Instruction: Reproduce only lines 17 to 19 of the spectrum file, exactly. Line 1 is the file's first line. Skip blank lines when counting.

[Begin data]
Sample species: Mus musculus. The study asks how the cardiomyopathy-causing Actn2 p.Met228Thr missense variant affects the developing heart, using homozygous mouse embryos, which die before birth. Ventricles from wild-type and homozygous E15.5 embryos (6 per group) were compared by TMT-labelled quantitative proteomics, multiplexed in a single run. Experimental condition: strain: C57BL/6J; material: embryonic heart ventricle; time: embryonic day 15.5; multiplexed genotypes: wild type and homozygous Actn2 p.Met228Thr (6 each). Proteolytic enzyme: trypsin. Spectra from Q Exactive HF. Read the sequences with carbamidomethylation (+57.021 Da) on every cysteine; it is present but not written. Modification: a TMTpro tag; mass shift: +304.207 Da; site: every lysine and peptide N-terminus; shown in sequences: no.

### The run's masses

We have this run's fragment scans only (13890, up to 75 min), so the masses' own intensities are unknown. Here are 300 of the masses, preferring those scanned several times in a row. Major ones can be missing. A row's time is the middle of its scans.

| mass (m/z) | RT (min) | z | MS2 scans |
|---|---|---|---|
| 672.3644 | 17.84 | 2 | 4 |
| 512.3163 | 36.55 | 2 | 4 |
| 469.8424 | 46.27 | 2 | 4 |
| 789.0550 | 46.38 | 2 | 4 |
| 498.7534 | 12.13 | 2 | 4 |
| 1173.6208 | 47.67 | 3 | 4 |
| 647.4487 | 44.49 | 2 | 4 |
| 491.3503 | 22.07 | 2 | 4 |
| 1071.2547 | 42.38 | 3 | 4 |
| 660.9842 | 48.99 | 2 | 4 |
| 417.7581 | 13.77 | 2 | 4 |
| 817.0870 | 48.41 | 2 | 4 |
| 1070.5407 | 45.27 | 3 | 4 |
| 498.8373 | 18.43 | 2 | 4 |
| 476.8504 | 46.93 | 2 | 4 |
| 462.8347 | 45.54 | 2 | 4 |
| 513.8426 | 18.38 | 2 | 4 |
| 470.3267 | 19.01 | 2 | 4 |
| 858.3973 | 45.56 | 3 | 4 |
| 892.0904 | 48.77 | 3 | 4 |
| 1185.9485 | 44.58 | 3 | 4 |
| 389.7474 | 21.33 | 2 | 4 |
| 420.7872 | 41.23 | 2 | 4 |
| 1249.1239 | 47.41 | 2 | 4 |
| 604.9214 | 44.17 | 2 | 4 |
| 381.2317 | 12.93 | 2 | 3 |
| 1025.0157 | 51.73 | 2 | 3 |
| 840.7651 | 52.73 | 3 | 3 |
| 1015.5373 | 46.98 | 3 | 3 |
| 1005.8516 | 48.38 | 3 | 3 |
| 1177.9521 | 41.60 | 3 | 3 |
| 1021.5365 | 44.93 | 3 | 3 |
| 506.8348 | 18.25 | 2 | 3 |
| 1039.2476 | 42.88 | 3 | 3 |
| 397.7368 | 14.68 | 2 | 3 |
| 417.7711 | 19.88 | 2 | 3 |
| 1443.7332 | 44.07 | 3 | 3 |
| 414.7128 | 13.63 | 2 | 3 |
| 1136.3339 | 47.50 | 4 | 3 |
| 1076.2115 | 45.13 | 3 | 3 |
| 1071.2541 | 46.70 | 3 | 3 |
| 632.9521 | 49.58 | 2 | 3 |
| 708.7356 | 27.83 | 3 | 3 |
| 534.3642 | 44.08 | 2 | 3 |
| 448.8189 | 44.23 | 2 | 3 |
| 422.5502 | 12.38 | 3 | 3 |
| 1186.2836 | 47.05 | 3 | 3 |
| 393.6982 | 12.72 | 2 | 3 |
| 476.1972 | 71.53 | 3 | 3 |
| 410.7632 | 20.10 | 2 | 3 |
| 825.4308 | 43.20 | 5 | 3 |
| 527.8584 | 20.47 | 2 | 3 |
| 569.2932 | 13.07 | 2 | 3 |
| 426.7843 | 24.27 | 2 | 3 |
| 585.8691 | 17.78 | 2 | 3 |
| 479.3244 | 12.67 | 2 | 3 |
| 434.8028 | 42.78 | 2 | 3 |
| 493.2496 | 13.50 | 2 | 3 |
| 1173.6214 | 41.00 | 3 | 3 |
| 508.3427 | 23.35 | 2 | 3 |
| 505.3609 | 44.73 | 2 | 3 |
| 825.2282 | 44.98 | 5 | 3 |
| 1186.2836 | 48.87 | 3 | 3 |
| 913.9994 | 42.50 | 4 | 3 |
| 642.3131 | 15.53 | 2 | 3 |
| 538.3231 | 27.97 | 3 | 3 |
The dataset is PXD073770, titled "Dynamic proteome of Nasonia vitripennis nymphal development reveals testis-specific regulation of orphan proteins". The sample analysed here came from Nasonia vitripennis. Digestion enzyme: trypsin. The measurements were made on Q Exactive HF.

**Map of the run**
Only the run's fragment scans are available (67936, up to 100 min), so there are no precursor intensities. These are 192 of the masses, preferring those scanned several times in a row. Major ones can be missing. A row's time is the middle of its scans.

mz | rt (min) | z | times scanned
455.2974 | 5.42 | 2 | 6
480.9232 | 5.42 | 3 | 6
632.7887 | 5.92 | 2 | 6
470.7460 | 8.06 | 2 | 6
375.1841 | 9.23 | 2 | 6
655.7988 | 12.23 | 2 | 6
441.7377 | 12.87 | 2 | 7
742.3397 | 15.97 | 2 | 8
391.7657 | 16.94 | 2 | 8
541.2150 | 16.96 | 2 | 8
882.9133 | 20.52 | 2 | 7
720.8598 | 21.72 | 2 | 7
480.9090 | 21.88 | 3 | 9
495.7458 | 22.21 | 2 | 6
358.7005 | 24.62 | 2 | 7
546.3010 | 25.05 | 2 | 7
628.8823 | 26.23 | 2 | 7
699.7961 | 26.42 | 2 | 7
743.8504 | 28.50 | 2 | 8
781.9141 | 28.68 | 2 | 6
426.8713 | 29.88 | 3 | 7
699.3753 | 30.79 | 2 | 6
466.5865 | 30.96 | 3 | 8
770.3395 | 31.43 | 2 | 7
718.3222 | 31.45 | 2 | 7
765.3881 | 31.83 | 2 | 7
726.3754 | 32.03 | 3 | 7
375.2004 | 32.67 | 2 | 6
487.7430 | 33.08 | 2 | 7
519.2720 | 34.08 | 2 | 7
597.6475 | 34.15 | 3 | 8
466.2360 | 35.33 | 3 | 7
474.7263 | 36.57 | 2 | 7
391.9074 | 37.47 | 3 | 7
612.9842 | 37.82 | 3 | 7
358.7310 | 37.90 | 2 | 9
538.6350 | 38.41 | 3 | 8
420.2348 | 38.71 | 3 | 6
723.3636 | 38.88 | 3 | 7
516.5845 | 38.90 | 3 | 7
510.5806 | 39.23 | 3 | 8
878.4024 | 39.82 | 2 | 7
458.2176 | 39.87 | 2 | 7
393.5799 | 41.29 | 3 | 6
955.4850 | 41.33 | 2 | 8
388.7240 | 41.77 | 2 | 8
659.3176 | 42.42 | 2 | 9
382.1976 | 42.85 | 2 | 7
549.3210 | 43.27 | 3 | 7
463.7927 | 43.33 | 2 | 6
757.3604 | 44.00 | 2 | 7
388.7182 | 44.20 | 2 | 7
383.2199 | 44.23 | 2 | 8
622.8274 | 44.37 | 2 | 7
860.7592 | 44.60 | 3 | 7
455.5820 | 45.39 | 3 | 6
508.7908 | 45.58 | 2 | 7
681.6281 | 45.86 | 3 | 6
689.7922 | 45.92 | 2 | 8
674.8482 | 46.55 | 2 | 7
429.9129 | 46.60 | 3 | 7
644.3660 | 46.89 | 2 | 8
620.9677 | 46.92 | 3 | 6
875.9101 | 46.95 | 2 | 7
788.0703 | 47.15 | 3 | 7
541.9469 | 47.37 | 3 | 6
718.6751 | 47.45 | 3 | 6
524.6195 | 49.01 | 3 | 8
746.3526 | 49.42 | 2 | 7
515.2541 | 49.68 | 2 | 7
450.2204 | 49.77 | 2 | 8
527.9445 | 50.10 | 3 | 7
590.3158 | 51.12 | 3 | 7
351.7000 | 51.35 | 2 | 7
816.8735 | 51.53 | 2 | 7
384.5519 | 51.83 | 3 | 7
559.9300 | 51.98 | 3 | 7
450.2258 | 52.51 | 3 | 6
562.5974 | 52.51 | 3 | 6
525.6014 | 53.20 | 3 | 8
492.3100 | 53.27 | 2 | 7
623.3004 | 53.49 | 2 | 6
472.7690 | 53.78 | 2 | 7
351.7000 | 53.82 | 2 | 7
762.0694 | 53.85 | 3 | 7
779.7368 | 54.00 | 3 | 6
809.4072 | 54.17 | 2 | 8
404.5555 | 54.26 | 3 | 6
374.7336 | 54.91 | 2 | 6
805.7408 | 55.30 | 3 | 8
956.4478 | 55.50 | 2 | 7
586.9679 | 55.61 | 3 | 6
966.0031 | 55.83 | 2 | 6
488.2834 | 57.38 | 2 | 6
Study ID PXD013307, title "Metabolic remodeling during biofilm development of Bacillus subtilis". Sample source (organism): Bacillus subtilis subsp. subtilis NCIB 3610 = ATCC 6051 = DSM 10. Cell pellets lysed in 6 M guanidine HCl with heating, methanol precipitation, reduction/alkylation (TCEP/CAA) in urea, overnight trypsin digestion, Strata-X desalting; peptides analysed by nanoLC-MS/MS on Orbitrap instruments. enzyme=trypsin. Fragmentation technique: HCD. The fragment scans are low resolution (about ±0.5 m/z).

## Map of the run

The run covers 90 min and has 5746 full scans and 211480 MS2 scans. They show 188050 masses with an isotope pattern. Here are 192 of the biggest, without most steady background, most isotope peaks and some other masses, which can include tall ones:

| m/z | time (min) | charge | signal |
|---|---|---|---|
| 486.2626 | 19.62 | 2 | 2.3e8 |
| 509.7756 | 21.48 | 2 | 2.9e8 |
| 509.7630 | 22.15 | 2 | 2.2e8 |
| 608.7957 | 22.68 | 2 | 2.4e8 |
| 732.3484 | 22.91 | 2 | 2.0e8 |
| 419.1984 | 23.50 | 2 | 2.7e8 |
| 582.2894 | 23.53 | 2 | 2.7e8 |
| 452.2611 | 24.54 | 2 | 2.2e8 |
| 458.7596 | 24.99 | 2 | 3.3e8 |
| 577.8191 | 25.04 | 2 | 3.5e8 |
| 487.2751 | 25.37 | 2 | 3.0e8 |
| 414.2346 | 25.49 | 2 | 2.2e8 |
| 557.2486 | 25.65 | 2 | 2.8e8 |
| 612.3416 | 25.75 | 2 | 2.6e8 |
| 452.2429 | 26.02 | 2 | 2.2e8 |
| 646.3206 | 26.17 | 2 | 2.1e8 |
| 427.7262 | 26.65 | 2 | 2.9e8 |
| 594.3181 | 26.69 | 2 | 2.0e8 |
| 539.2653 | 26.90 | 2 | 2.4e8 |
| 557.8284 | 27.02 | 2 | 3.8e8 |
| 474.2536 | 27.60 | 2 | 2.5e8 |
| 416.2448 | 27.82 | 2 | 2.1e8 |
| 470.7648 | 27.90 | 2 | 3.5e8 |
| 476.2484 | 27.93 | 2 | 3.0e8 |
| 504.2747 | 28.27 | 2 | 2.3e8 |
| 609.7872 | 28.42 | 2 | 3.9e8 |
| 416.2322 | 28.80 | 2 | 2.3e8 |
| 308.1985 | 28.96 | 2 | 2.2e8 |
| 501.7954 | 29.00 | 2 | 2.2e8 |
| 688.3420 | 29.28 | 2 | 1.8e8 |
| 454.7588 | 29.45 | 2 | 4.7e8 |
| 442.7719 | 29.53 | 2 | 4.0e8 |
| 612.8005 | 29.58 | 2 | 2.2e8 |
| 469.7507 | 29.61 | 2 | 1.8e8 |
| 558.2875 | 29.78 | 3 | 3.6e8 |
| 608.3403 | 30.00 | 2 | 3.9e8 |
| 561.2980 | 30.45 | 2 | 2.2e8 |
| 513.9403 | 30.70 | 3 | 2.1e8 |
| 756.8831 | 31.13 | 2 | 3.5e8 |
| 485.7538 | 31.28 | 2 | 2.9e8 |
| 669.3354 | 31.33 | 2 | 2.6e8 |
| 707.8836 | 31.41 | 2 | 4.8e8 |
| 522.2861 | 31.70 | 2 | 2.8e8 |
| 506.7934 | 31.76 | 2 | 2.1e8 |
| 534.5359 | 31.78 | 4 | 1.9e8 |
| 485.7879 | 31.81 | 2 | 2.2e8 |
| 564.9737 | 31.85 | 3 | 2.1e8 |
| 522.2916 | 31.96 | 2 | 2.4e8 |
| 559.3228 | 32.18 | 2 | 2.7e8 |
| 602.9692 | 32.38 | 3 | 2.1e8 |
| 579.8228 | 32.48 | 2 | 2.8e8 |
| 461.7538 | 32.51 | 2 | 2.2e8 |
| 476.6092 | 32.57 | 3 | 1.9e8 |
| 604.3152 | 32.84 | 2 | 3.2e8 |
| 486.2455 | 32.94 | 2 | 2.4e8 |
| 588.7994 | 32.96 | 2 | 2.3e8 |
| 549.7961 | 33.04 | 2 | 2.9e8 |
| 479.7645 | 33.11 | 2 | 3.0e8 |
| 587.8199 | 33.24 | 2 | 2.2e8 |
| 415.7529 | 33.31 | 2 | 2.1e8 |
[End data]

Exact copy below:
| 817.0870 | 48.41 | 2 | 4 |
| 1070.5407 | 45.27 | 3 | 4 |
| 498.8373 | 18.43 | 2 | 4 |